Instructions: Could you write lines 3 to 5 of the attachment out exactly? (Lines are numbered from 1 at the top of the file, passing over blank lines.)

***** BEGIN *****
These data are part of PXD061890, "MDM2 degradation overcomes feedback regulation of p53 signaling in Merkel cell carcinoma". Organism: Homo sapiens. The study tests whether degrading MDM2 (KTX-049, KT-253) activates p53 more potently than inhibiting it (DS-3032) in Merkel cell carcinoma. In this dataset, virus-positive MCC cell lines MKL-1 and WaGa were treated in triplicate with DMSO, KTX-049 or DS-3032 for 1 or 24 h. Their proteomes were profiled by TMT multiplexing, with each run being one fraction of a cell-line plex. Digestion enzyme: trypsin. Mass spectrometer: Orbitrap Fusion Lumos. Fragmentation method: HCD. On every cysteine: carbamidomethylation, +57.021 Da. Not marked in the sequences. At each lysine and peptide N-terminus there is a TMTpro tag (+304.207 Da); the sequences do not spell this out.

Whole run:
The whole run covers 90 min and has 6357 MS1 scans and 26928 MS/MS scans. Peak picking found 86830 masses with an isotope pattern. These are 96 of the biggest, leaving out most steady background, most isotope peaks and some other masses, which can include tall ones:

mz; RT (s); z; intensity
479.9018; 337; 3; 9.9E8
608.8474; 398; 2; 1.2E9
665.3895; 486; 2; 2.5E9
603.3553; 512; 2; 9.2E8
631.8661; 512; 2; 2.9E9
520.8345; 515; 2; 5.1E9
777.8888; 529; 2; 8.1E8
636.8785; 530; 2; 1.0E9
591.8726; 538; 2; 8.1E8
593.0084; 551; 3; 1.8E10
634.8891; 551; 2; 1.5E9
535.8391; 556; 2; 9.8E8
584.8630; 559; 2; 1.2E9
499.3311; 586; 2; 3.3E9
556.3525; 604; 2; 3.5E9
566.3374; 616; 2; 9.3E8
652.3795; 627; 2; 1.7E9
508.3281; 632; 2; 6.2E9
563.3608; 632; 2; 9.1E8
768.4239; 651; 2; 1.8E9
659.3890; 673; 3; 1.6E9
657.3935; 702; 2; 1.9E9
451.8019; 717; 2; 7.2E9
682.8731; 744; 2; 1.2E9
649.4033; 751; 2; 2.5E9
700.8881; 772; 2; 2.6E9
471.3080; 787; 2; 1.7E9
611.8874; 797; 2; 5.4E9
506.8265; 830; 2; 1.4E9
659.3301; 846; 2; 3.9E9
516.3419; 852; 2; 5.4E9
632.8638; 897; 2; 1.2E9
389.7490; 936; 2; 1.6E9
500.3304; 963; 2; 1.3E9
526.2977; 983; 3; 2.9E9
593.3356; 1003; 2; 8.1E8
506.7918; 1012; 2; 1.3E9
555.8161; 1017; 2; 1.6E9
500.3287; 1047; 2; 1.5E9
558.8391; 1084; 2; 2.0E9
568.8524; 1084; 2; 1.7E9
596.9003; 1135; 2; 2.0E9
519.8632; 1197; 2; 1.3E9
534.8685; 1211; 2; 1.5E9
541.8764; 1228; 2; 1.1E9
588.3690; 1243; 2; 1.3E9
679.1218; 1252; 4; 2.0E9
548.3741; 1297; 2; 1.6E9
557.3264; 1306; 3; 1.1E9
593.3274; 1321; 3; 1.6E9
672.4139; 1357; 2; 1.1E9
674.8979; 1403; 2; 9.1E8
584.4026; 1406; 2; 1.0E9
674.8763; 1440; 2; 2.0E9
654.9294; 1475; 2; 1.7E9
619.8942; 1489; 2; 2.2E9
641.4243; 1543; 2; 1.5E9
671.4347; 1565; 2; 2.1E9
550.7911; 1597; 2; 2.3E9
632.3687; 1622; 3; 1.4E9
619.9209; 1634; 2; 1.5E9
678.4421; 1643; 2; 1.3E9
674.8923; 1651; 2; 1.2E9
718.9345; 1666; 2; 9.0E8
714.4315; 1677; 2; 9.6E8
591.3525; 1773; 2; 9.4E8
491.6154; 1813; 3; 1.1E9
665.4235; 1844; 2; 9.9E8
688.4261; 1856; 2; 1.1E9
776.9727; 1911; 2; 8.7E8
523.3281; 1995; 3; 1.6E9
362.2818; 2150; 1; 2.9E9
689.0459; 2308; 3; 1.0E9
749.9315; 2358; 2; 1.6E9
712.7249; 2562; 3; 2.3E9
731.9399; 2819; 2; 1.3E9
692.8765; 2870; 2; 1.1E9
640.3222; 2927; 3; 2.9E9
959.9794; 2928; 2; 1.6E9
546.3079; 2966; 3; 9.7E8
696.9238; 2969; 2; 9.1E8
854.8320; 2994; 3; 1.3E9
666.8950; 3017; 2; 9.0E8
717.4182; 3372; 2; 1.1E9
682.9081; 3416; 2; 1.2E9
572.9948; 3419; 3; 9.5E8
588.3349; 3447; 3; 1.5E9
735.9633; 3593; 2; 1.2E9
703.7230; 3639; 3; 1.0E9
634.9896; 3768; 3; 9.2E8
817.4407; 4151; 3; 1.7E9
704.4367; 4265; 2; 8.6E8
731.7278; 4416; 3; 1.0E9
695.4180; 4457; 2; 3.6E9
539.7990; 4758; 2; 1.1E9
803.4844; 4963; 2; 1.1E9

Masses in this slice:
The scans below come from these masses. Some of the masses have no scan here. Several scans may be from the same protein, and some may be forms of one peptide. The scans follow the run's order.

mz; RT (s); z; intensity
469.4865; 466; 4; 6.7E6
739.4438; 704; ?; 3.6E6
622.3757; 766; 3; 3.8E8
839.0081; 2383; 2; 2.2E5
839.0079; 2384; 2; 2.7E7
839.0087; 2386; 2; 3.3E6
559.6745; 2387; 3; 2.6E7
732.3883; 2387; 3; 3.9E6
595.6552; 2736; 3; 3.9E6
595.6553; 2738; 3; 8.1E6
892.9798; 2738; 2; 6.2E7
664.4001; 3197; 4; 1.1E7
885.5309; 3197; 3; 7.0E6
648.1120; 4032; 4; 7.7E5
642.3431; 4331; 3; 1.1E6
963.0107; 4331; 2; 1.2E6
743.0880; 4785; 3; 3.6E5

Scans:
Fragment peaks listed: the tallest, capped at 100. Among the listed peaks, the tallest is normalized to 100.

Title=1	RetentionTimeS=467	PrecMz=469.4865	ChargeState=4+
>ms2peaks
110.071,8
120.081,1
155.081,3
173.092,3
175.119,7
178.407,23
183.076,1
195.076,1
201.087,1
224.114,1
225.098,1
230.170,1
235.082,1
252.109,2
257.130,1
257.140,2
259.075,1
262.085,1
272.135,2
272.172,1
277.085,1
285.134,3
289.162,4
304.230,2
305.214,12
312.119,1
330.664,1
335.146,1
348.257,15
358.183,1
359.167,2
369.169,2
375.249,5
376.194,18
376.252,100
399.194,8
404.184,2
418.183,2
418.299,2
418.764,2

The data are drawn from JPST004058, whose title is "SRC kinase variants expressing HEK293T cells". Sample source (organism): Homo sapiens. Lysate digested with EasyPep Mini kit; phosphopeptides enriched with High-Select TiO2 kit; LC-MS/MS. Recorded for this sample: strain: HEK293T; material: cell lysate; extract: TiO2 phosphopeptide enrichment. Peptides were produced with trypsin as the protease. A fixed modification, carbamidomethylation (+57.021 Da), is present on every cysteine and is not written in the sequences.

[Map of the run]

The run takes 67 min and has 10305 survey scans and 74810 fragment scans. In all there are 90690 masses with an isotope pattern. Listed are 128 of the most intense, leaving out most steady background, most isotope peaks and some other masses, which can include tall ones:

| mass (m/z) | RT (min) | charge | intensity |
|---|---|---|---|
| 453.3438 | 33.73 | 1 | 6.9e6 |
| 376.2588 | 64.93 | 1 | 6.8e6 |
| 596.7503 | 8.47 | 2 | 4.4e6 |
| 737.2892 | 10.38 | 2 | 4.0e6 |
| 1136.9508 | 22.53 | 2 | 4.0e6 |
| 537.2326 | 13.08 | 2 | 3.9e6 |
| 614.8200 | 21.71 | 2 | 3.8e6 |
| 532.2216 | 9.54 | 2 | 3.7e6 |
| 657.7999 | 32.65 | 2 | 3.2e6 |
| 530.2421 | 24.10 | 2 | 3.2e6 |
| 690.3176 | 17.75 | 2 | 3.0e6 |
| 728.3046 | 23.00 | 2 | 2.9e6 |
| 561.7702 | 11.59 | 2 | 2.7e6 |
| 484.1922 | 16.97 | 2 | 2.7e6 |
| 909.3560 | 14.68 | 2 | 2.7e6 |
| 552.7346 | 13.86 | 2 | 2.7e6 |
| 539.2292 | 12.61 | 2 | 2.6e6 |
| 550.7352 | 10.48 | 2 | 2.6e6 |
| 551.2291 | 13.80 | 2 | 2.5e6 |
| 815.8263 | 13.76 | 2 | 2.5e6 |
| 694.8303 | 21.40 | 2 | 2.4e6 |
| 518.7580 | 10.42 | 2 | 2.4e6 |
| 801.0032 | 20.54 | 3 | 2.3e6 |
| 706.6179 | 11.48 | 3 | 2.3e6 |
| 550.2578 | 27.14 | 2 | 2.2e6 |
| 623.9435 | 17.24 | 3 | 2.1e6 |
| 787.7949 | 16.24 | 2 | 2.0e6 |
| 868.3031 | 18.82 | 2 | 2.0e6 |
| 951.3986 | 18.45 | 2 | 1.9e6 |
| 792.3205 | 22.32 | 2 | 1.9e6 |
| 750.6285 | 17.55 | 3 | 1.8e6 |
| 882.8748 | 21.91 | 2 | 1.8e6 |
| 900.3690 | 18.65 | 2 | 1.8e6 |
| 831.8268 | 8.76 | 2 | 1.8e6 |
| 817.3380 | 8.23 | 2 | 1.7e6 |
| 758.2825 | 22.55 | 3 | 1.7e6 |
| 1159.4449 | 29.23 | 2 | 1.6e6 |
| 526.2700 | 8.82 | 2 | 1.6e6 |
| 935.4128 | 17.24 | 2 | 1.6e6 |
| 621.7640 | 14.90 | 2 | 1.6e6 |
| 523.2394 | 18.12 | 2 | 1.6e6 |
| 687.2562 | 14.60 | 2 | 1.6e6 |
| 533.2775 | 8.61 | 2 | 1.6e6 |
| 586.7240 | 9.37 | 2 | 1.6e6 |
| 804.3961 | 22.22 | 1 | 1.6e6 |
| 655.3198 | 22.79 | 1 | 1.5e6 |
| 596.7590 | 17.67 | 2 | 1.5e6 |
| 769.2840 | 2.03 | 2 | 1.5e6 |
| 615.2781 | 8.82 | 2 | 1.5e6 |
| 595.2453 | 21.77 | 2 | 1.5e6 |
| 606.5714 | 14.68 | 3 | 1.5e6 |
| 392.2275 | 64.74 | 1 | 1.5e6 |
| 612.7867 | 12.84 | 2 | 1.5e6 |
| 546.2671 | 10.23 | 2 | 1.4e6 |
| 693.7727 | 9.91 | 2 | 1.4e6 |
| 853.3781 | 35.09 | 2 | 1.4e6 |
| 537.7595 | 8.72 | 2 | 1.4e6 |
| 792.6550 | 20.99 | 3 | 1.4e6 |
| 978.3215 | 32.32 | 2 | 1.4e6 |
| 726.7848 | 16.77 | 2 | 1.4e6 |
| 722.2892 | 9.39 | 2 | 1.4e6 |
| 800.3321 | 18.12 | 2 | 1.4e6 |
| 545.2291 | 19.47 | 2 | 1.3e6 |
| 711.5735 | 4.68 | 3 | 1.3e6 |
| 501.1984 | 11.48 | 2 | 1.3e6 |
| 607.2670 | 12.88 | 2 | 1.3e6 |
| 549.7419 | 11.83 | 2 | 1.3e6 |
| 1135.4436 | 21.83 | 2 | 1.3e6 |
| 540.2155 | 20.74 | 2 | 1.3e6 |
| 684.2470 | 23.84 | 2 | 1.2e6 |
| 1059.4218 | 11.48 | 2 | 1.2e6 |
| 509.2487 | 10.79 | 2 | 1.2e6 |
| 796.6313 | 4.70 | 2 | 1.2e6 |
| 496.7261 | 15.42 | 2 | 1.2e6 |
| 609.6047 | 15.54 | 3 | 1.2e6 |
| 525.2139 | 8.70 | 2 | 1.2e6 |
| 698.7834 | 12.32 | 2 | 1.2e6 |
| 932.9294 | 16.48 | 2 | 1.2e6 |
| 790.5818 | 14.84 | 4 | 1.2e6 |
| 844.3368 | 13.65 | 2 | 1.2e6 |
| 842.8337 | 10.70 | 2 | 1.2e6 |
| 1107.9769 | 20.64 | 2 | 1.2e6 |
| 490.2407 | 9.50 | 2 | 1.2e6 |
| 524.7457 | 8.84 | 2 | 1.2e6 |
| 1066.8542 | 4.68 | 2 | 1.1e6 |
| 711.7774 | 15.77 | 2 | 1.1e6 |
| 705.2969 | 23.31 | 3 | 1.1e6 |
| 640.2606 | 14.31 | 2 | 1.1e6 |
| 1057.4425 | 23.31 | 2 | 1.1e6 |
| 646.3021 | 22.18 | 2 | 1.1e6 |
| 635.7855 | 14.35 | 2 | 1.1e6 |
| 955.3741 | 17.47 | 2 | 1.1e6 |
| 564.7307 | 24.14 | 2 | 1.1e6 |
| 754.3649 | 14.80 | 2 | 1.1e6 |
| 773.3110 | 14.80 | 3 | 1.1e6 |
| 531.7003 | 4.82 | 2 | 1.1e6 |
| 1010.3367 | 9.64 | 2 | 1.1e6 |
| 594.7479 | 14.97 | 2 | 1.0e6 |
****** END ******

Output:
The whole run covers 90 min and has 6357 MS1 scans and 26928 MS/MS scans. Peak picking found 86830 masses with an isotope pattern. These are 96 of the biggest, leaving out most steady background, most isotope peaks and some other masses, which can include tall ones:

mz; RT (s); z; intensity
479.9018; 337; 3; 9.9E8